Pals' tributes paid to 'one of the greats'
TRIBUTES have been paid to former Torquay resident Max Bygraves.
The comedian, singer and variety performer died peacefully in his sleep at home in Australia aged 89.
The singer used to live in a once-trendy, 1960s-built, copper-topped, two-storey house in Torquay's exclusive Thatcher Avenue.
He returned in 2003 when appearing at his final 'birthday tour' but the building had been knocked down and replaced with new homes.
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Speaking to Herald Express entertainment editor JonPaul Hedge, he said: "It was a good place. We must have lived there for six or seven years back in the 1960s.
"We had to give it up in the end because of the motorway journey.
"Even in those days, it was a four-hour journey and, as much as I liked Torquay, it was simply too far to travel."
South Devon entertainment agent Trevor George was a neighbour.
Now 88 himself, Mr George said: "He was a jolly nice guy. He had a big heart. We had quite a lot to do with each other, his son Anthony owned the Babbacombe Theatre for a brief spell so we spent some time on working out who should go on to the show.
"I went to Max's 25th wedding anniversary which was held in the bar at the Princess Theatre. He was one of the greats."
The Krankies had a friendship with the singer spanning more than three decades.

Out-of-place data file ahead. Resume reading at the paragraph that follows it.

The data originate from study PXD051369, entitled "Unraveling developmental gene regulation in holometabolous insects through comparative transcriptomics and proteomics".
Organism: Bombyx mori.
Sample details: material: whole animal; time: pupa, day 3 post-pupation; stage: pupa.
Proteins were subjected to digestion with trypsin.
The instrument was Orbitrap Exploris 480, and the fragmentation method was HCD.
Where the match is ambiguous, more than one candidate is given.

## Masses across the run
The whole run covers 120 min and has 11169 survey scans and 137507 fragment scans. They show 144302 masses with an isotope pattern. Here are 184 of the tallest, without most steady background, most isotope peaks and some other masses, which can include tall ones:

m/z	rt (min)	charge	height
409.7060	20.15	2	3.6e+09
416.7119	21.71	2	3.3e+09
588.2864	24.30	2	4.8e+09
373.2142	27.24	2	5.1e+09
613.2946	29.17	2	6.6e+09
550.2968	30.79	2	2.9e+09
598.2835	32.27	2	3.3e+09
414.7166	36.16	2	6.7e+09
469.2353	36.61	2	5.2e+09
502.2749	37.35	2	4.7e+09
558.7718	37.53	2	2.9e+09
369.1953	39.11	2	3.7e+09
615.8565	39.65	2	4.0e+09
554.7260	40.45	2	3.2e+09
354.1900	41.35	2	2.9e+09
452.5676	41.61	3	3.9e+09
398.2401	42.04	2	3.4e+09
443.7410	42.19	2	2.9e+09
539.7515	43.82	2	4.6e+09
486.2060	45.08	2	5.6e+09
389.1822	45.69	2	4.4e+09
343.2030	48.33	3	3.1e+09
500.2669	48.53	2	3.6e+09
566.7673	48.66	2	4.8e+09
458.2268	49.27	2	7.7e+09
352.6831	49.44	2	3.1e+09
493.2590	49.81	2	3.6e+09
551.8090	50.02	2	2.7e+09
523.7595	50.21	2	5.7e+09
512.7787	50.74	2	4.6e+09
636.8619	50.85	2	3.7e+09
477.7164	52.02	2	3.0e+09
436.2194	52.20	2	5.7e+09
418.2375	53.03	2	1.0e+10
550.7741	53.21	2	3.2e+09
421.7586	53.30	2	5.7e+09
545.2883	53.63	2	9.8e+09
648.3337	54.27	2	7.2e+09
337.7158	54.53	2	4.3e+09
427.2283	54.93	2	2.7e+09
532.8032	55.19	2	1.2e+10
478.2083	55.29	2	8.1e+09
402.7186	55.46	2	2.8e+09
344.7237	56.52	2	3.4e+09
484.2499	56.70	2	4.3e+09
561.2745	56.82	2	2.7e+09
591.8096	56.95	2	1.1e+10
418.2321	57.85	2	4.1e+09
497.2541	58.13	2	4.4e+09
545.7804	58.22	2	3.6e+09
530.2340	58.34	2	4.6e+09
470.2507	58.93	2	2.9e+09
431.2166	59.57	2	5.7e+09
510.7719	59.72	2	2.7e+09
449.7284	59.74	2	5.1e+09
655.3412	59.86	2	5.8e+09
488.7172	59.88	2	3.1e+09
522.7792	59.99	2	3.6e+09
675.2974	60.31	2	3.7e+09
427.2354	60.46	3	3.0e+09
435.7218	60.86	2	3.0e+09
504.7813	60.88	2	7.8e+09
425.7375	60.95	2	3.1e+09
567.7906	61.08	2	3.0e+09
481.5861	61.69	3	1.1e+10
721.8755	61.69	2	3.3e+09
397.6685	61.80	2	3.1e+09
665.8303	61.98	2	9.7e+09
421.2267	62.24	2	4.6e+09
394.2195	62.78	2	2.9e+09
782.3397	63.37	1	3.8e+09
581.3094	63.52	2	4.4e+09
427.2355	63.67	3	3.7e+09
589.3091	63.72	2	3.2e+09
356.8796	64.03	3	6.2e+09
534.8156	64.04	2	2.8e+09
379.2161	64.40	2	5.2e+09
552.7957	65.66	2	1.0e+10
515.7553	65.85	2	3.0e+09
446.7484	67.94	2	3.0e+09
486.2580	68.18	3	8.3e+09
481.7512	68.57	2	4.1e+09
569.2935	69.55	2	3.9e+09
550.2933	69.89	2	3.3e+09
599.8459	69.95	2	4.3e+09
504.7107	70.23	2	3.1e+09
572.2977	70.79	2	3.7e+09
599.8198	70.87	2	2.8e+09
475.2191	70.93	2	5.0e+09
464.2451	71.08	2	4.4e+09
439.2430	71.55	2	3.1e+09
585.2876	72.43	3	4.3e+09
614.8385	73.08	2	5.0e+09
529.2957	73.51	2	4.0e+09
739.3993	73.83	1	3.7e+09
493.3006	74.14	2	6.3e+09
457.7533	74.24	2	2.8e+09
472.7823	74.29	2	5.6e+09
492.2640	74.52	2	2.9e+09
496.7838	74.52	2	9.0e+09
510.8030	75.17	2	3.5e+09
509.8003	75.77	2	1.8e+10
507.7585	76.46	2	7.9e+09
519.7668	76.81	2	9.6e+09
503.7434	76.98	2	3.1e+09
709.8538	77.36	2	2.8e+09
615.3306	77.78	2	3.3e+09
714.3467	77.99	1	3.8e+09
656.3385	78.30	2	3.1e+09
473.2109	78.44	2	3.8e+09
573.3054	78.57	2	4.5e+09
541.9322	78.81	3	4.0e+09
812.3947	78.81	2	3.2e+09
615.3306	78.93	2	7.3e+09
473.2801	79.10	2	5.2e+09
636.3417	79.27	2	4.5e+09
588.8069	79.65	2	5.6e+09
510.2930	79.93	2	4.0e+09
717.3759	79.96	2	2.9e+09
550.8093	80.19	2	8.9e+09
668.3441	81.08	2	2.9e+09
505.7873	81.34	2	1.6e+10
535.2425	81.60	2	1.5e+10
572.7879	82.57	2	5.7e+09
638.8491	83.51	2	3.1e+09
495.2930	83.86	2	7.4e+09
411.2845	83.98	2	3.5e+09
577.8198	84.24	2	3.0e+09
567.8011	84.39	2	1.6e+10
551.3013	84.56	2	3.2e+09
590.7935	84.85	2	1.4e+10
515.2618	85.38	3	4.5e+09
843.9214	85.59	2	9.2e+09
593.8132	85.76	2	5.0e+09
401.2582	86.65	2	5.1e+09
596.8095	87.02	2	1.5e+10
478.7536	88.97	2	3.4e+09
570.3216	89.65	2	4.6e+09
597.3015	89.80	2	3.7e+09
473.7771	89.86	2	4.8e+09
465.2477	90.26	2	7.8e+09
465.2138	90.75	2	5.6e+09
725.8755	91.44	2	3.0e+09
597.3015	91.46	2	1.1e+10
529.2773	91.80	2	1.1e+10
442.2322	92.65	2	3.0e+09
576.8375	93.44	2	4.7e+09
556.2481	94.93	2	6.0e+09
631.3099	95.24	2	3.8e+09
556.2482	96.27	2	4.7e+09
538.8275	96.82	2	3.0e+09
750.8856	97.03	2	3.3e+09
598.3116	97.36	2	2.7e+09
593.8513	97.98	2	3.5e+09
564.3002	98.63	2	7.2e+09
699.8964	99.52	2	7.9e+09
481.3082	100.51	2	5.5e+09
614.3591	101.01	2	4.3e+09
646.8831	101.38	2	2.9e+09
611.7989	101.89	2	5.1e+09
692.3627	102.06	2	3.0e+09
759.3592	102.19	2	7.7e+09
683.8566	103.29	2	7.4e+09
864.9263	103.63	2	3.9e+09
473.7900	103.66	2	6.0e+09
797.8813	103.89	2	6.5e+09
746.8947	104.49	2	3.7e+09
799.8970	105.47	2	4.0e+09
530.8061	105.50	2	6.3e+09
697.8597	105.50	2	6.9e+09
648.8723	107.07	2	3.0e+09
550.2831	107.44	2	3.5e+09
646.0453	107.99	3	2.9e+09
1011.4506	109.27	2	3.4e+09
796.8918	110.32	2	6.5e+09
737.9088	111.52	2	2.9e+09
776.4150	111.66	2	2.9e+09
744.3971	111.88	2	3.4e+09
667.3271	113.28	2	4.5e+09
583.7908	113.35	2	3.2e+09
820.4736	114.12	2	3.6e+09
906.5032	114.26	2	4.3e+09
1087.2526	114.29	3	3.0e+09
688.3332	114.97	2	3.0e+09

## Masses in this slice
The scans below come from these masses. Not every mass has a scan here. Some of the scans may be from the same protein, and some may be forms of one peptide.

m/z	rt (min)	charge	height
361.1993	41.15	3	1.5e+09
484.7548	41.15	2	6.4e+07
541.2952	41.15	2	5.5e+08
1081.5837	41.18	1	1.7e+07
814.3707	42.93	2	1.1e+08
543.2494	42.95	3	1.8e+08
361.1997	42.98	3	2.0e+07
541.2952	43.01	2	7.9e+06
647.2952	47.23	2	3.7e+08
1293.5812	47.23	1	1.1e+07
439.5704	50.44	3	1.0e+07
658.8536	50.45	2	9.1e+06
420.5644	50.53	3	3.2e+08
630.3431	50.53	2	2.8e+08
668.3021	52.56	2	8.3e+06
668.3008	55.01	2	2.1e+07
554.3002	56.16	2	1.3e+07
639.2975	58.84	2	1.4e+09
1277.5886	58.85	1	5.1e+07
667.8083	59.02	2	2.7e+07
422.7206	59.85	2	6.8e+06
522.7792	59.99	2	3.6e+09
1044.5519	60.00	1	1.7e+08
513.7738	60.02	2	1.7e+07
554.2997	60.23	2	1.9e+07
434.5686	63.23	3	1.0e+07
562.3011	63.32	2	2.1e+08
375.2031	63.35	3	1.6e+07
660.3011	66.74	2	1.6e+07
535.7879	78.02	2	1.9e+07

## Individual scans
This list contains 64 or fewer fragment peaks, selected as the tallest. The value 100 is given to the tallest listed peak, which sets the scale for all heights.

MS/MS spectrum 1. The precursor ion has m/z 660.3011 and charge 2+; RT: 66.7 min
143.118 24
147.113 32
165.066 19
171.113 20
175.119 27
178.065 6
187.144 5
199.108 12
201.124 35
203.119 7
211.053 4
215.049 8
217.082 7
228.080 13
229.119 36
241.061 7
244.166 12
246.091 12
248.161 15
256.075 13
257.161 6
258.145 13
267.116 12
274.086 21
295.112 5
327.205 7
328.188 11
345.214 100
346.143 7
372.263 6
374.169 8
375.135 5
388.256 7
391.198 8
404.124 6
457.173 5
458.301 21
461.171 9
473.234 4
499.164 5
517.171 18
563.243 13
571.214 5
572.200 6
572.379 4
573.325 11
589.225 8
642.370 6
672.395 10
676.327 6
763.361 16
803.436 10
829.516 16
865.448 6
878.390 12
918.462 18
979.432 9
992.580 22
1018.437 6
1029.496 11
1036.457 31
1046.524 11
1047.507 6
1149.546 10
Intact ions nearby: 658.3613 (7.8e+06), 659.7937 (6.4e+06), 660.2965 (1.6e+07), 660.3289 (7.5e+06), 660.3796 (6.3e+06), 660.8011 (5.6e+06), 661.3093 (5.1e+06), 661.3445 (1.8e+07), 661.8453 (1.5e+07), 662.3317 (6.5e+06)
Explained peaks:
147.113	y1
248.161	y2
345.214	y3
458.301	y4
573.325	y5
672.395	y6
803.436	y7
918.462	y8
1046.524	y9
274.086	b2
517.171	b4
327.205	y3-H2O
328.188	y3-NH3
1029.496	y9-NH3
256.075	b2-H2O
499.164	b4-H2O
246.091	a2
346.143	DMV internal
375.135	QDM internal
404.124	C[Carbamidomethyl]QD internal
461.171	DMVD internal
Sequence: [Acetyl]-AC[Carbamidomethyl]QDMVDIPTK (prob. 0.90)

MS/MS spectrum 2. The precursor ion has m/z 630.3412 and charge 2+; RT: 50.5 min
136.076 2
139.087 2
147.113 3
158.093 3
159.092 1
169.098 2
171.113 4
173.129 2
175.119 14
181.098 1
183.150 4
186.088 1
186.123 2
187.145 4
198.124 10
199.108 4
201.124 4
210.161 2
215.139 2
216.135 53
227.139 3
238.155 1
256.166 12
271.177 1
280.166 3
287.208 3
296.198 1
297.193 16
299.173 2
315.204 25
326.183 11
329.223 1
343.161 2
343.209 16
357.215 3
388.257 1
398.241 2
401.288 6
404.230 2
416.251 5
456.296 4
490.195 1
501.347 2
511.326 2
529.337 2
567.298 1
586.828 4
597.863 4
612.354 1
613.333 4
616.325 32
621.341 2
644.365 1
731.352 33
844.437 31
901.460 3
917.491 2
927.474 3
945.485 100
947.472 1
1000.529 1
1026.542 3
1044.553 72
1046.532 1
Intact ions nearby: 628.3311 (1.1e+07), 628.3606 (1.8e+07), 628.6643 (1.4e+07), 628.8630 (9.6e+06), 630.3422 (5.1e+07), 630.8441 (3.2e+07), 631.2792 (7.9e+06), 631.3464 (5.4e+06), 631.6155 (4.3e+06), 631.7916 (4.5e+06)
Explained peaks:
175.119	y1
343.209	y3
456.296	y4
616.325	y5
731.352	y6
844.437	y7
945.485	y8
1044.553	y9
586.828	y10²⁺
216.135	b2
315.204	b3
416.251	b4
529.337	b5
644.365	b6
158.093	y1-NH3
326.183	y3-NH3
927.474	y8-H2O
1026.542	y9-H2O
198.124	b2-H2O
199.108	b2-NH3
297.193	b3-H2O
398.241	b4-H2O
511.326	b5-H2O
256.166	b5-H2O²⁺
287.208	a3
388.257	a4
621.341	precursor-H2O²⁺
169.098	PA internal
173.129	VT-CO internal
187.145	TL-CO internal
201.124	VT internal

Speaking from her Torquay home, Janette Tough said she had received an email from one of his daughters breaking the sad news.
She said: "We were friends. We knew him since the 1978 Royal Variety Performance. Over in Australia he lived only 20km away from our apartment so we would meet at dinner parties and for golfing. He was a good golfer.
"He was very warm and always had time for people. He wasn't one to shy away from the public.
"We went to his wife Blossom's funeral. Last time we were in Australia we were going to see him but his daughter said he wasn't in the best of health and was often confused.
"I just wanted to be able to remember him the way he was — full of life."
Mr Bygraves had been diagnosed with Alzheimer's two years ago.
The singer had urged Mrs Tough to get back on the stage after her near-death ordeal falling from a beanstalk in 2006.
Princess Theatre front of house manager Brenda Wallis said: "He is my favourite artist of all time. I would have paid to see him if I hadn't been working here.
"He was kind and pleasant and always chatty. He was short at the bar once and still owes me 40p."
Born Walter Bygraves in south London in 1922, he adopted the name Max after his hero Max Miller.
Martyn Jenkins, technical and stage manager at the Princess Theatre said: "I worked with him in 2003 and, for a man of 81, he looked and sounded fantastic. He had the audience eating out of the palm of his hand and looked extremely sharp in his beige suit."
It is hoped there will be a memorial service and a celebration of his life and work in the UK later in the year.